Gods of the Christmas List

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  • Mark Driscoll
    (Photo: pastormark.tv)
    Mark Driscoll, pastor of Mars Hill Church in Seattle, Wash. (File)
By Mark Driscoll, CP Contributor
December 22, 2012|9:37 am

As a father of five with four brothers and sisters of my own, I know Christmas shopping can be a daunting task. In order to help you out this season, I put together this brief guide to some of the most popular gifts now on sale. Times being what they are, I also included price ranges so that you can budget accordingly. You're welcome:

The go-getters on your list will be thrilled to receive "power and control," available for just $60 in the new videogame NBA 2K13.

For the romantics in your life, prepare to spend a bit more. Money can by love after all, but it costs at least $100 at Zales.

Greatness is very expensive, which makes sense. The 2013 Jaguar XJ is not for everyone, but if you've got $70,000 to burn, who wouldn't enjoy a machine that not only makes you greater, but also more alive?

Granted, a car may be a bit much for most. Good news! The going rate for happiness is only a dollar. Just buy some from Coke for everyone in your family.

Finally, we all know at least one person who is notoriously hard to shop for. Thankfully, Expedia offers "whatever you're looking for," including innocence, religion, strength, and understanding (rates will vary, of course).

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The irony of Christmas is nothing new. Advertisers pushing product by appealing to the deepest desires of the human heart are now as much a part of the holiday season as Santa, Frosty, and Chevy Chase. From Black Friday (when everybody starts buying presents) through December 26 (when everybody exchanges their presents for what they really wanted), it's that special time of year when we all get a chance to abandon our old gods for new.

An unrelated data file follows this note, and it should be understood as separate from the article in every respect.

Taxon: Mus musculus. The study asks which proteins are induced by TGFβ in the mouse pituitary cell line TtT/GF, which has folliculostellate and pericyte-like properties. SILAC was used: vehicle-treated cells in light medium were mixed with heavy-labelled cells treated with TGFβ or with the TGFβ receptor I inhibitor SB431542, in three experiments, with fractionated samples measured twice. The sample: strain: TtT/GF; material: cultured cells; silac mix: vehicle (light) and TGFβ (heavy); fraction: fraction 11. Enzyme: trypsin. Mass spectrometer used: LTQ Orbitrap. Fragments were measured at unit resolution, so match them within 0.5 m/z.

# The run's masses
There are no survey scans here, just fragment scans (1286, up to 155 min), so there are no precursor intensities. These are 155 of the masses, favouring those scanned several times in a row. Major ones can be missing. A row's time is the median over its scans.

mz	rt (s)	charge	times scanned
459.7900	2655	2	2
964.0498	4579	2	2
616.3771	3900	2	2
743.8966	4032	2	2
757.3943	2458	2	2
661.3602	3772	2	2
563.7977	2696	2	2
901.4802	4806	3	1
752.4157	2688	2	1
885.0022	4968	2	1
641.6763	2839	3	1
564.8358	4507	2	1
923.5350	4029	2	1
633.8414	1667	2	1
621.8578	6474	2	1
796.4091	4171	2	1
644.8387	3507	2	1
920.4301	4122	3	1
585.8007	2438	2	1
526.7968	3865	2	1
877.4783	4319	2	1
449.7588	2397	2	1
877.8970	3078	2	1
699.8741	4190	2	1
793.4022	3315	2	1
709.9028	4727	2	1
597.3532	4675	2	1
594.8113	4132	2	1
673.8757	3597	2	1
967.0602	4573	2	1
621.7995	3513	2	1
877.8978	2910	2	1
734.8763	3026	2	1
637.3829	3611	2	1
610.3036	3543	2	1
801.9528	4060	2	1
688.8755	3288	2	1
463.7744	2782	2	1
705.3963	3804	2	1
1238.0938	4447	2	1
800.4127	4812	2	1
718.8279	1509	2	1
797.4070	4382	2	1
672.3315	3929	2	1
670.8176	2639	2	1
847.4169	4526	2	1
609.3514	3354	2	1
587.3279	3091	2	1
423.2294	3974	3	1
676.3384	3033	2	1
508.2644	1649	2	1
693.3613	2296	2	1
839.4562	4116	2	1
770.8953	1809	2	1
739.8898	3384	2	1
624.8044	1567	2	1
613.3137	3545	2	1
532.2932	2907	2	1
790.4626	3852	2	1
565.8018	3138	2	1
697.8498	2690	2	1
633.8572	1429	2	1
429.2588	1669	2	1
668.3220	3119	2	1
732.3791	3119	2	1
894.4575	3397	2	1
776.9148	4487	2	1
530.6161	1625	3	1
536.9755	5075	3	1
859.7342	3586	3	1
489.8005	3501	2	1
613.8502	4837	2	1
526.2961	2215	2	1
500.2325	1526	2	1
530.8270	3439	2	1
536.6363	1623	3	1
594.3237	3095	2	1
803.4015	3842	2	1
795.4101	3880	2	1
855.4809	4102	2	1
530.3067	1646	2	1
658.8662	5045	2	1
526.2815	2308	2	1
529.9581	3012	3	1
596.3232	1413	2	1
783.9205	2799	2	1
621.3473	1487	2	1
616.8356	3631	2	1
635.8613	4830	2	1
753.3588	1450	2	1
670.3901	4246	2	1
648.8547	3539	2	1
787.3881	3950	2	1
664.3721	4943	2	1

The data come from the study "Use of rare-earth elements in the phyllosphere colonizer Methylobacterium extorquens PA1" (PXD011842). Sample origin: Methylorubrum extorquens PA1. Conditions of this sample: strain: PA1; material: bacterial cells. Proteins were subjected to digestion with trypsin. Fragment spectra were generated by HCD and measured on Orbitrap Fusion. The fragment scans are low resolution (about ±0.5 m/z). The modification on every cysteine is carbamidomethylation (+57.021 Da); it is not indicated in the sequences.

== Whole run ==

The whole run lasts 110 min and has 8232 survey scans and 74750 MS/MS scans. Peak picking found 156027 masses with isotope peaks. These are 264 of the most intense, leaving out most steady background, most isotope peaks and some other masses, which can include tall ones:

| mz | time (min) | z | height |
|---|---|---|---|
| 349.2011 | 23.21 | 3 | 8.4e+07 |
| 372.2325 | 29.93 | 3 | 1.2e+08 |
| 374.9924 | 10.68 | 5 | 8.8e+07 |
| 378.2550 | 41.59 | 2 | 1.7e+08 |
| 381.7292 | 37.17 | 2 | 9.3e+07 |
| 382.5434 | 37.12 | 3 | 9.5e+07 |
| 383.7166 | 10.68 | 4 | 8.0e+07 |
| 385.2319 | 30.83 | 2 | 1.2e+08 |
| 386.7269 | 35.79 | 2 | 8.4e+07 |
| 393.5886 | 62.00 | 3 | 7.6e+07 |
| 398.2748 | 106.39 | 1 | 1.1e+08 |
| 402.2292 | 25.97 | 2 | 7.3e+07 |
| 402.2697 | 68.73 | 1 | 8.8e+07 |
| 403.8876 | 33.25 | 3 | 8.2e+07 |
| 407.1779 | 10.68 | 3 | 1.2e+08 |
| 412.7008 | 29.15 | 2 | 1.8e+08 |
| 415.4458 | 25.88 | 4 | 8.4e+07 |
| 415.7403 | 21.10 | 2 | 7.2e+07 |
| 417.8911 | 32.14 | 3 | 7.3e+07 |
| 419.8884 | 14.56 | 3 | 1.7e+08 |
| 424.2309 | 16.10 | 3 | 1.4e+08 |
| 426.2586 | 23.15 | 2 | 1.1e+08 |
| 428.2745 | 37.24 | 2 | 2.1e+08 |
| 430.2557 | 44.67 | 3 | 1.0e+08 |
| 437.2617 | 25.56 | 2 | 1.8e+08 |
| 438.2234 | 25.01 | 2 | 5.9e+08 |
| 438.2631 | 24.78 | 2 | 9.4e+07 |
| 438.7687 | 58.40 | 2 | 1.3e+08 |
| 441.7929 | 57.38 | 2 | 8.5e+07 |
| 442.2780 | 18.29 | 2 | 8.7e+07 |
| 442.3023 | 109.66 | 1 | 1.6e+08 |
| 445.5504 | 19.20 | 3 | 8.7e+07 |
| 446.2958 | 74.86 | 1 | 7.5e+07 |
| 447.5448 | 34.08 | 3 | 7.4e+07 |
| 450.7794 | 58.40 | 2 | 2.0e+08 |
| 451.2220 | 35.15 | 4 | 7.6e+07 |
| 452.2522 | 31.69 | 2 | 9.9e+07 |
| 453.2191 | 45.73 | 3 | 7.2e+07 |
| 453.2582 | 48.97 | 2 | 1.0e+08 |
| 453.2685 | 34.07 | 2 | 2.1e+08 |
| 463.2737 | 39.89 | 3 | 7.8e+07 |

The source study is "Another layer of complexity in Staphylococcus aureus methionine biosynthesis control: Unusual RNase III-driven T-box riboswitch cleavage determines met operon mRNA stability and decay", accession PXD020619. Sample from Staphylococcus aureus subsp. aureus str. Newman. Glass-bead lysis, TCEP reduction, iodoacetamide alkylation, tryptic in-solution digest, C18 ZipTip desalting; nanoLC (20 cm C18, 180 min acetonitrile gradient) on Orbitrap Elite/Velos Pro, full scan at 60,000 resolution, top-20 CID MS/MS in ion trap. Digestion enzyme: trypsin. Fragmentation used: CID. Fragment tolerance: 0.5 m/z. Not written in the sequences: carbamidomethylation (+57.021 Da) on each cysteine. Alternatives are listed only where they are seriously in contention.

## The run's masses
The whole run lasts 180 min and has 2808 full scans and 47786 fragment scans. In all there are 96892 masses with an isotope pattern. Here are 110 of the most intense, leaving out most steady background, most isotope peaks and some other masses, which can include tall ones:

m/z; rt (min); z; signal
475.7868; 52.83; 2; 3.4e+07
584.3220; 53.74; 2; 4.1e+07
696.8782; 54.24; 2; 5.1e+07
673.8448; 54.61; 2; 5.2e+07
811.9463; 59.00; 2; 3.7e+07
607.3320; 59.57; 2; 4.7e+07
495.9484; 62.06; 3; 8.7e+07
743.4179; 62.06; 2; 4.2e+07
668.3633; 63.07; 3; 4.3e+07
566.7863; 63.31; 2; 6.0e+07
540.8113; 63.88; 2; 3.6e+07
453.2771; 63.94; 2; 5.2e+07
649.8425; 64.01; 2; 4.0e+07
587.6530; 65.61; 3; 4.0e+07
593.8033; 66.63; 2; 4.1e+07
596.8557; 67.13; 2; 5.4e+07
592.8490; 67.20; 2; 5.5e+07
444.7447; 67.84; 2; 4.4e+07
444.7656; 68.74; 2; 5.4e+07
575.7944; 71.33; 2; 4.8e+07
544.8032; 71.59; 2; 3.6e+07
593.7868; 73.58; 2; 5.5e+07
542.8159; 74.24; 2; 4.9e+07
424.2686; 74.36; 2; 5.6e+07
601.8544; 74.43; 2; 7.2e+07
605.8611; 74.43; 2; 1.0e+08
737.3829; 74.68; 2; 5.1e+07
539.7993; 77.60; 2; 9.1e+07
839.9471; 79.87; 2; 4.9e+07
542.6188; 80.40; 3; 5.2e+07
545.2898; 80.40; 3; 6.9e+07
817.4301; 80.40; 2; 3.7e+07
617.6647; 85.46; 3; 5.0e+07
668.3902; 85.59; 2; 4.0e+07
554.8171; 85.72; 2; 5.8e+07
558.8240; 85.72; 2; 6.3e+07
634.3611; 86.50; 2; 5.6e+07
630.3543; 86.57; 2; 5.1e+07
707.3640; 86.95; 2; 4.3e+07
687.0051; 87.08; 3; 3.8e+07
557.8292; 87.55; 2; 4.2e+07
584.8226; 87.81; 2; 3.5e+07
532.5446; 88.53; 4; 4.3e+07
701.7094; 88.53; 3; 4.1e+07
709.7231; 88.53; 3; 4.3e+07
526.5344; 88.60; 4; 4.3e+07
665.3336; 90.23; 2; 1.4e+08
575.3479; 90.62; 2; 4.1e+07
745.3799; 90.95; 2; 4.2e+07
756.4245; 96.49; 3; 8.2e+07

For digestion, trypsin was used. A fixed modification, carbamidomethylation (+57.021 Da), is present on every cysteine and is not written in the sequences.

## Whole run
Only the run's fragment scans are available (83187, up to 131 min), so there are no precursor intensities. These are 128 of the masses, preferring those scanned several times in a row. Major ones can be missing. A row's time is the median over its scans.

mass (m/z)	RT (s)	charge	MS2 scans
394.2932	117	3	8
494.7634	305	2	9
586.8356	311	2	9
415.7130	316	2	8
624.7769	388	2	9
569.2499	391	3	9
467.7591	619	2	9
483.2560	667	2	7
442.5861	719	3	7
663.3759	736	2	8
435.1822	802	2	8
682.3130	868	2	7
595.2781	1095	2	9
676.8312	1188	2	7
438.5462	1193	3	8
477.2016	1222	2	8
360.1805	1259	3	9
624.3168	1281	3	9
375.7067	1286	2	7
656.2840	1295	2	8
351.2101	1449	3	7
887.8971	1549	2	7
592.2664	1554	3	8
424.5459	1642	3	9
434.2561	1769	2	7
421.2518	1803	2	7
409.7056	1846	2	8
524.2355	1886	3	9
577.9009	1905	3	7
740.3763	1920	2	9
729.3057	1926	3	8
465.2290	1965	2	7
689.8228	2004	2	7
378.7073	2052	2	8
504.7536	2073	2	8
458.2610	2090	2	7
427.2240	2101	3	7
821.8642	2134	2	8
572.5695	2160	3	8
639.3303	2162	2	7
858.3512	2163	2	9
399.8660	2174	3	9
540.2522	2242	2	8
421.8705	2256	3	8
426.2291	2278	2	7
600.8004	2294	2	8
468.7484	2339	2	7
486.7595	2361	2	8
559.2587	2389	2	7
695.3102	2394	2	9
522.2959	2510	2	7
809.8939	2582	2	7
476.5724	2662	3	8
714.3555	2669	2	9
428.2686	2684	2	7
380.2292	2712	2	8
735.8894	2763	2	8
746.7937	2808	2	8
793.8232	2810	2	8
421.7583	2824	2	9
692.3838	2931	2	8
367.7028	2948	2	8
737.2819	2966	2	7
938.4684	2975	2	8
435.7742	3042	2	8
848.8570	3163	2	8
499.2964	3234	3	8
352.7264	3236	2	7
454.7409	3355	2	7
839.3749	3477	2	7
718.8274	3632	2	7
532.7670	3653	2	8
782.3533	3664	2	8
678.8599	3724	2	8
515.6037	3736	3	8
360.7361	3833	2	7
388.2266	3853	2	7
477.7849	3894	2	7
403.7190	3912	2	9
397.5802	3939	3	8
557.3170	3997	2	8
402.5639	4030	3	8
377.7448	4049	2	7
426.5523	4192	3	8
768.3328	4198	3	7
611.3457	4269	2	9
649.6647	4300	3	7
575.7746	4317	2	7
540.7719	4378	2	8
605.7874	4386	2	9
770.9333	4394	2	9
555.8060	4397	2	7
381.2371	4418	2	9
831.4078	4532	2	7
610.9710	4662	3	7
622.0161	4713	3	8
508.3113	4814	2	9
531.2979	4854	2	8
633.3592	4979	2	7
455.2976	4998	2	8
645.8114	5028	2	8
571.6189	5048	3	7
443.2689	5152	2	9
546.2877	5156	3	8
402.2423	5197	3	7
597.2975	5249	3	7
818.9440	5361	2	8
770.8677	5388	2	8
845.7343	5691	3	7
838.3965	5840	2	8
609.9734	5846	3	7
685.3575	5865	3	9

Yes, gods-also known as "idols." Idols in our culture rarely come in the form of a golden statue. Rather, they're usually something with a screen, something you can eat, something you can wear, or something that makes you feel good about yourself. Idolatry in our culture is when we take a good thing and turn it into a god thing. Things like sex, money, food, a house, a car, or a new toy, become deified when we look to them for fulfillment and as a source of identity.

In this way, consumerism is now essentially the American religion. Consumer culture is so pervasive that we take it for granted, and almost no aspect of life is untouched. Everywhere we turn, we run into advertising telling us to buy things we don't need, with money we don't have, to impress people we don't know.

Consumerism isn't just a behavior but a worldview that tells us who we are. If possessions define your identity, then the brand name on your clothes and the maker of your car are vital. Products are not simply valued for their usefulness but rather play a central role in the cultivation and maintenance of our identity. This is why Zales sells love and not jewelry; Jaguar sells greatness and not cars; and Coca-Cola sells happiness and not soda.

The point is that in today's consumer culture, our goods are carriers of meaning. They define us, send social signals to others, and construct our identities. As I explain in greater detail in my latest book, Who Do You Think You Are?, wearing non-designer clothes, driving an old car, and using anything but the latest technology somehow devalues us as human beings.

When consumerism is your religion and stuff is the object of your worship, "the things you used to own, now they own you," as Chuck Palahniuk wrote in Fight Club. The problem is not in the mall but rather in us. It's not a sin to purchase items or even to appreciate and enjoy them. But when those things become the source of our identity, we become guilty of idolatry.

Every Christmas, an onslaught of new products arrive with the promise to fulfill our deepest desires for fulfillment, love, meaning, and identity. While advertisers make as much noise as possible to draw our attention, everything we're looking for is waiting patiently, quietly, and humbly in a manger.

In Jesus, we have eternal life in the future, and freedom from sin and striving in the present. Unlike any other present you receive this year, the true God will fulfill his promises, and his gift is freely available to everyone.

Pastor Mark Driscoll is the founder of Mars Hill Church in Seattle. He is the bestselling author of many books, most recently Who Do You Think You Are?: Finding Your True Identity in Christ.
 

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